I am back home in London.
My mission away to Uzbekistan with Médecins Sans Frontières, working in a drug-resistant tuberculosis programme, has metamorphosed into just a handful of images that flash through my mind whenever I’m not distracted by more pressing matters.
Adventure officially over.
My morning commute is now spent sipping a latte and applying mascara, bobbing along on the London Underground, rather than suppressing chattering teeth on a white-knuckle ride in the back of a land cruiser. Gone are the basic facilities, the blue, Cyrillic Ministry of Health signs and the steady stream of emaciated patients coughing into their surgical masks. I once again work in a swish, teaching hospital in an extremely affluent area of this resource-rich, cosmopolitan city.
That hard-earned uniform of honor, my MSF T-shirt, is buried in a box in the attic. Instead, I find myself smartly dressed and surrounded by more ‘machines that go bing’ than I could shake a stethoscope at. I have assumed my old familiar role as a doctor on sterile, buttercup-yellow wards that should, to me, feel like a second home…but it all feels unnervingly alien. I used to belong here, but now I am not so sure that I still do…
Suddenly my two worlds-collide: our team has reached the room of one of the relatively few cases of multi-drug resistant tuberculosis (MDR-TB) to have been diagnosed in the UK. I pull on a respirator mask and it is bizarrely comforting, having worn them almost continuously for the previous year. I flip open the patient’s prescription chart…hello old friends: moxifloxacin, prothionamide, cycloserine…the hours I spent gently coaxing my patients to swallow you. My heart feels ready to burst with tragic tales from Central Asia. Tales of much loved patients. Always brave, always heroic, often smiling despite their predicament, each one fighting their own private battle until the end…Some still alive. And some now at peace, no longer tortured and tormented by TB, lying quiet in the ground.
But the ward round has already moved on. ‘It is such a bore treating MDR-TB,’ comments one junior member of the team, ‘the patients end up staying in forever.’ And I wonder when again I will be able to relate to my peers.
I had hoped my single stint abroad with MSF would get it out of my system, that it would scratch that itch for good, so that I could relax into a less disruptive life at home. But I cannot fake it. That feeling – when you have driven for two hours to what feels like the ends of the Earth, to see a patient…no, a human being…who had thought that they were forgotten and as good as dead…and you offer them treatment, you hold out that branch, where no-one else has – that hit of endorphins this experience gives you – well, that ain’t happening round here…
Friends, family, fellow MSF veterans all try to reassure me that this is just ‘readjustment’. No big deal. I’ll settle back in soon enough.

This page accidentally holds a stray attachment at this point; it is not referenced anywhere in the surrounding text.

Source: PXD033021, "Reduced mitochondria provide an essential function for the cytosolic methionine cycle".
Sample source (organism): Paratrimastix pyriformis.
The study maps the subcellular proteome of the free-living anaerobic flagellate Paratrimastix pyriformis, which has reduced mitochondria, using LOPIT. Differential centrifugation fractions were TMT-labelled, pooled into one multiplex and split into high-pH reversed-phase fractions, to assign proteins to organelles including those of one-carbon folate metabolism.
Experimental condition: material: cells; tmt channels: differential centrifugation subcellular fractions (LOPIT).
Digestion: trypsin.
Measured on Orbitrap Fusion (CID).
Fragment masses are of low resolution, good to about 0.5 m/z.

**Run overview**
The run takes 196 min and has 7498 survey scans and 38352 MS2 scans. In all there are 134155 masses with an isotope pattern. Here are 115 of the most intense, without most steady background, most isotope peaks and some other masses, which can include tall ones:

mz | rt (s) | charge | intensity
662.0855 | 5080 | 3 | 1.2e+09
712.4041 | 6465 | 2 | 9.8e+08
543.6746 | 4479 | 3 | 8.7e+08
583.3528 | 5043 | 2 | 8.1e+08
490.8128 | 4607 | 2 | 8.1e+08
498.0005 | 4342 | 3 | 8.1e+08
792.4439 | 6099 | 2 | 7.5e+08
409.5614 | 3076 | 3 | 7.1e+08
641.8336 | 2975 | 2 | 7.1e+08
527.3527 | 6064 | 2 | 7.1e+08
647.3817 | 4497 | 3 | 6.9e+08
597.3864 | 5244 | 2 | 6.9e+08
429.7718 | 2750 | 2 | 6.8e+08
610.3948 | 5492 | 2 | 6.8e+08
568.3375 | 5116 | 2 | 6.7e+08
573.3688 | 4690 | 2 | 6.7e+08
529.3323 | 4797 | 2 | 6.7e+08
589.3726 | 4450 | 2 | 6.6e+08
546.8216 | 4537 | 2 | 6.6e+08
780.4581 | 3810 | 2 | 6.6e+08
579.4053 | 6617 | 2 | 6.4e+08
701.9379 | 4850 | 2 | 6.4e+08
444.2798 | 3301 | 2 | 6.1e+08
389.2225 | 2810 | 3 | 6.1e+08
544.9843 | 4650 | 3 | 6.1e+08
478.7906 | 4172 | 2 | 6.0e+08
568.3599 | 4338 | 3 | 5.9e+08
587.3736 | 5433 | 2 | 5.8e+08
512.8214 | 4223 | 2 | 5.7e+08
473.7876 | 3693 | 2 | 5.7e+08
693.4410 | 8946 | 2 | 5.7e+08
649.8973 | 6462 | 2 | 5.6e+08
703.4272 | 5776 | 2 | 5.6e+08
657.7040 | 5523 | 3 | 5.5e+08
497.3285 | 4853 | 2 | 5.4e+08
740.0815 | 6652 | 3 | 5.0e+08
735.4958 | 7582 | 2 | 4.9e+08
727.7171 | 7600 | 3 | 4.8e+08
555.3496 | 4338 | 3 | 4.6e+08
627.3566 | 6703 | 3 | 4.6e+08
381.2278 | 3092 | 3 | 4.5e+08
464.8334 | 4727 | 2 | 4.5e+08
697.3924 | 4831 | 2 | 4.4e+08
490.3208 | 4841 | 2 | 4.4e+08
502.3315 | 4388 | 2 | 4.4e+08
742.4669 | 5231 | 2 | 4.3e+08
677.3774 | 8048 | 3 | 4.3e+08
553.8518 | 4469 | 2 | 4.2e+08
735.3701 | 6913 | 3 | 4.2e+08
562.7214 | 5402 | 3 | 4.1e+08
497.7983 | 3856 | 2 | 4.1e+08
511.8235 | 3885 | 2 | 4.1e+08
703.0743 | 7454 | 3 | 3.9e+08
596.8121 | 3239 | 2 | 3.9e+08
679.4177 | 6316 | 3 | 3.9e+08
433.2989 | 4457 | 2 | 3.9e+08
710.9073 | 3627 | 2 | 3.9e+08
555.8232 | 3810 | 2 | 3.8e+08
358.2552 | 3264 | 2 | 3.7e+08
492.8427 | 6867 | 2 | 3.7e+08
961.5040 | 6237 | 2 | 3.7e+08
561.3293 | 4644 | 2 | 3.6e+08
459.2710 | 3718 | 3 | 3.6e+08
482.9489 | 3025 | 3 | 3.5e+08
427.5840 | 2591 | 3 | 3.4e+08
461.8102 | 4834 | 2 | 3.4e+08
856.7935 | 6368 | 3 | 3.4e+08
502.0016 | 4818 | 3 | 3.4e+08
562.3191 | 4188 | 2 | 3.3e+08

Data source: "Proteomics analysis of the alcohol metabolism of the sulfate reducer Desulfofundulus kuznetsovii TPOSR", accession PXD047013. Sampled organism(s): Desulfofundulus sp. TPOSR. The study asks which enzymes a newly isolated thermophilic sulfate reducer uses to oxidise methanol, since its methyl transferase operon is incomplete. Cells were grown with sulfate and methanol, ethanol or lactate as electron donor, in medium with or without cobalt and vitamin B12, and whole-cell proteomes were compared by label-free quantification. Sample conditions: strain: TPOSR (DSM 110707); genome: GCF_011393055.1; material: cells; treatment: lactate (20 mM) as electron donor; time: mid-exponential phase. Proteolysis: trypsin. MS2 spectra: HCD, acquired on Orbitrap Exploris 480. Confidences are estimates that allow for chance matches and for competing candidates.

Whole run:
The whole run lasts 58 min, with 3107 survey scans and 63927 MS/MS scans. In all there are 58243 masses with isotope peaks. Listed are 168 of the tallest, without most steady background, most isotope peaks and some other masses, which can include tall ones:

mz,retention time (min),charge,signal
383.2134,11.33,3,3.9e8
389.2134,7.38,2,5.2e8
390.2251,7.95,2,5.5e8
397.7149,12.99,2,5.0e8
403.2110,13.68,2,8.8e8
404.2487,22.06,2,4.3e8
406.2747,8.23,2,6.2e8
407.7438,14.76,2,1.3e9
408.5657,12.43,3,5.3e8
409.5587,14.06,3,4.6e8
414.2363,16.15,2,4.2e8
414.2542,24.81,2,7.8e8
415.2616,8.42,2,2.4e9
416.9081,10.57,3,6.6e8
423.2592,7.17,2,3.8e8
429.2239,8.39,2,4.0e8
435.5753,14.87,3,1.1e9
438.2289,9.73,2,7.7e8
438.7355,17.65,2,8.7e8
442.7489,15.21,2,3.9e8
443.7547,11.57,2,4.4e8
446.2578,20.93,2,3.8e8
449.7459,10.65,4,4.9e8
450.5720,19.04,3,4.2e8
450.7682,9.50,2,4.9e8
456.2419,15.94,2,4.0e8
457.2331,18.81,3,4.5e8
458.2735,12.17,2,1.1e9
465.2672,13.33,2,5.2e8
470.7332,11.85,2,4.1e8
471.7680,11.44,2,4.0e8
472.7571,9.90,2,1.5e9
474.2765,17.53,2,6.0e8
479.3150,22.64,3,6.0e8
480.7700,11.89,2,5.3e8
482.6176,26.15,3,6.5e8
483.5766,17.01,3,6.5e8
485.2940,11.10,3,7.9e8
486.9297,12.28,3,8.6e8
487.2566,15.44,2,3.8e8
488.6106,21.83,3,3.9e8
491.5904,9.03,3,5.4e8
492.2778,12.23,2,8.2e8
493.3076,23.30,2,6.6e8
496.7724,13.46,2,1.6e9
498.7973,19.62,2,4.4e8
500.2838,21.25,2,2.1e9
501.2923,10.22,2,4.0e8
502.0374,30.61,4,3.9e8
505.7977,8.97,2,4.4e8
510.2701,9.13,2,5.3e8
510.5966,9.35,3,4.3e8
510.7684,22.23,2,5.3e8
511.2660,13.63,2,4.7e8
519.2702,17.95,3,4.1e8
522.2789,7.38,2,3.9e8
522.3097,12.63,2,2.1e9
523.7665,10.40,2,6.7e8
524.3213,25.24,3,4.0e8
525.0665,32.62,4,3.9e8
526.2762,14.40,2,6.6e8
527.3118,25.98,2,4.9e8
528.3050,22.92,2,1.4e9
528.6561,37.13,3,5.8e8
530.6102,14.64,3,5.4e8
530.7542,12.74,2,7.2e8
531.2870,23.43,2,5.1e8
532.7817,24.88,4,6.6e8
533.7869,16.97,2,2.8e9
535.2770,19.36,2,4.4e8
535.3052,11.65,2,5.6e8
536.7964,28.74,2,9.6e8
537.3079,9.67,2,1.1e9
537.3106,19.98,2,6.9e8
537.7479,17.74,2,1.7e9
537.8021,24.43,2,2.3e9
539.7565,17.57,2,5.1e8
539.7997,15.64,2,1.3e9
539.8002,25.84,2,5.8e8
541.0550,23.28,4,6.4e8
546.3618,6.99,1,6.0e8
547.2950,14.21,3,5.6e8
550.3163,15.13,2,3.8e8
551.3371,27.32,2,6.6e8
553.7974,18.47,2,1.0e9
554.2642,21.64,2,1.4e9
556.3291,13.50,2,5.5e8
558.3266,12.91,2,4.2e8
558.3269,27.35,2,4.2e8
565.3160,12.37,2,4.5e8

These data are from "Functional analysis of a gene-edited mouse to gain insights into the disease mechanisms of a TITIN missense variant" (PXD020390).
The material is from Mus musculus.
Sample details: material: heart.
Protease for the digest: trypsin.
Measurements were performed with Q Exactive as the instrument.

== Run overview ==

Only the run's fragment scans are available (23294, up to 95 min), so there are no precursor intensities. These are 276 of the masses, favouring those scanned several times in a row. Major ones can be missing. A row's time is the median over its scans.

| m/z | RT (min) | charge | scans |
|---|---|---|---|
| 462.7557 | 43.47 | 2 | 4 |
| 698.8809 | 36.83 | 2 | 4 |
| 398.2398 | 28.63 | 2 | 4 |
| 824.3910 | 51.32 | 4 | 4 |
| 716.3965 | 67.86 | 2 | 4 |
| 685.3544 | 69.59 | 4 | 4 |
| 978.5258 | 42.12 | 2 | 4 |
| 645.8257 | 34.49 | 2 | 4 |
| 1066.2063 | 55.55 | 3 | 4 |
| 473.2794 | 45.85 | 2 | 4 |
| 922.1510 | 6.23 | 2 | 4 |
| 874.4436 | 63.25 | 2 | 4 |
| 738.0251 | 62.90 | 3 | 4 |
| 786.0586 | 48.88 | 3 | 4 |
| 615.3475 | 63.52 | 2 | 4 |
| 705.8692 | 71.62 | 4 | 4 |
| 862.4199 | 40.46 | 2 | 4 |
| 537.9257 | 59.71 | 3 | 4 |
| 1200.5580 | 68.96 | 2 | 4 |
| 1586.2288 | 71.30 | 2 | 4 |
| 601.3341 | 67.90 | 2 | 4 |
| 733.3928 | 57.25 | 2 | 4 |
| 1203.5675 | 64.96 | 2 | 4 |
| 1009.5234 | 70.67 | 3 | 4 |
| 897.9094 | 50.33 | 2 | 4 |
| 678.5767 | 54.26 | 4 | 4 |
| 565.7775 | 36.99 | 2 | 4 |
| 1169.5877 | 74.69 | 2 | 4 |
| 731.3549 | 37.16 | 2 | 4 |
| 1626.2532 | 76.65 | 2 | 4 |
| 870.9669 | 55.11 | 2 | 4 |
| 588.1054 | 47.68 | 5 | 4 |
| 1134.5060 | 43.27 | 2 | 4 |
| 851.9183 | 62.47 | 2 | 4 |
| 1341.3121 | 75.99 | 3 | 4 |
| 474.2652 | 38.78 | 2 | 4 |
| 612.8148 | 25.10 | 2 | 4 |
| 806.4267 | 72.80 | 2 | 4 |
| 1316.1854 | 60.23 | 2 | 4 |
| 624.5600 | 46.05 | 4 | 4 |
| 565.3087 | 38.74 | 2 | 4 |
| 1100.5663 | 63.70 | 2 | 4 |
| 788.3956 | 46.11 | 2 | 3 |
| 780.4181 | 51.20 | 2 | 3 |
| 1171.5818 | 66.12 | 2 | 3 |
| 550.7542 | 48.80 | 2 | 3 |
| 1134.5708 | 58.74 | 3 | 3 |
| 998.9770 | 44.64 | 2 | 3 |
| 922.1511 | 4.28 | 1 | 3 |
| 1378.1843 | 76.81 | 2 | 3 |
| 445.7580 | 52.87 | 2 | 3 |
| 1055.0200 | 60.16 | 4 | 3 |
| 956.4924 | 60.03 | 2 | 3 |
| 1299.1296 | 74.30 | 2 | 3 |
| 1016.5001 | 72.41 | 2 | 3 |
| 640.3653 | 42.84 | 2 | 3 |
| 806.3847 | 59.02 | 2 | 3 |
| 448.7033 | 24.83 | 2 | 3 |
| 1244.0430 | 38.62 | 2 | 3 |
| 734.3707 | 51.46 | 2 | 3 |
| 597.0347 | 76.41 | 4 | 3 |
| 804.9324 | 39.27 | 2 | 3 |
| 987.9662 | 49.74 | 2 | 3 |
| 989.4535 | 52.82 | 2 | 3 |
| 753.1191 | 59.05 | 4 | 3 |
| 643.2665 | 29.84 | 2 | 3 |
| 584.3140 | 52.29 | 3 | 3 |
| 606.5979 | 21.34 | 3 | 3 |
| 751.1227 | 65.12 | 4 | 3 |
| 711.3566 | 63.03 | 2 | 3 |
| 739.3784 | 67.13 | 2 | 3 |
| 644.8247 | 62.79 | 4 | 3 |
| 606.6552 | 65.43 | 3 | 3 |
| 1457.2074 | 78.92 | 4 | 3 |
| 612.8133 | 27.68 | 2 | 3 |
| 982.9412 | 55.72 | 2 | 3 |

Or is it that I will just become numb again to working on the more sunny side of a world in disequilibrium? I flick on the BBC News as I get ready for work in the morning and am greeted with the horror of the aftermath of the Philippines typhoon. I then travel to work and plough all of my training and a huge amount of energy and resources into looking after a relatively small handful of very stable patients. What’s going on here? The life-saving tally is currently running embarrassingly low.
No, this is not just reverse culture shock that I am experiencing. I am feeling overwhelmed by the gross injustice that is the discrepancy between the need and the provision for healthcare across the globe. And this discrepancy is epitomised by the current epidemic of drug-resistant tuberculosis, death-marching its way across resource-limited regions of the world.
Here in London, we will perform an array of investigations on patients just to ‘rule things out’, whilst only one in five patients with deadly drug-resistant TB in the world can’t even access treatment. Where did we lose perspective? How did it become acceptable that we throw the book at those who ‘have’, whilst leaving those that ‘have not’ clutching at so little. Shouldn’t we take one collective step back? It is not that I would want to deny people in resource-rich settings good medical care – not at all – just shouldn’t we start aspiring to offer it to all? Should it really matter where you happened to be born? Shouldn’t we all become Doctors Without Borders? That evening I tell my husband that we are quitting our jobs and leaving on a plane with MSF within the week. He looks at me exasperated – he has had to bear the brunt of my ‘readjustment’ the hardest.
So…today is World TB Day. One year ago today I was in my MSF project trying to claw back patients that were clinging onto life. The crass drugs that are currently available for the disease meant that we were tragically only able to cure about half. The need was and remains immense. But MSF, amongst others are working sheer, bloody mindedly to turn this situation around. And we need your help. Please sign the MSF Access Campaign TB Manifesto, which we plan to present to world health leaders seven weeks from now, demanding they arm us in combating this disease. Please sign it, so that we can begin to get things into perspective this World TB Day.
A few weeks ago I fell asleep with the radio on and woke up just as an athlete was being interviewed. He was describing, in particular, being an Olympian. He reported it was like having a fire that burns silently and strongly inside of you and on occasion, when the time is right (in this case every four years at the Olympics) that fire roars and you show exactly what it is you have in you to give. And with that, for the first time, someone had put into words what it was for me to have worked for MSF.
So no, I’m sorry, but I have not yet quite scratched that itch.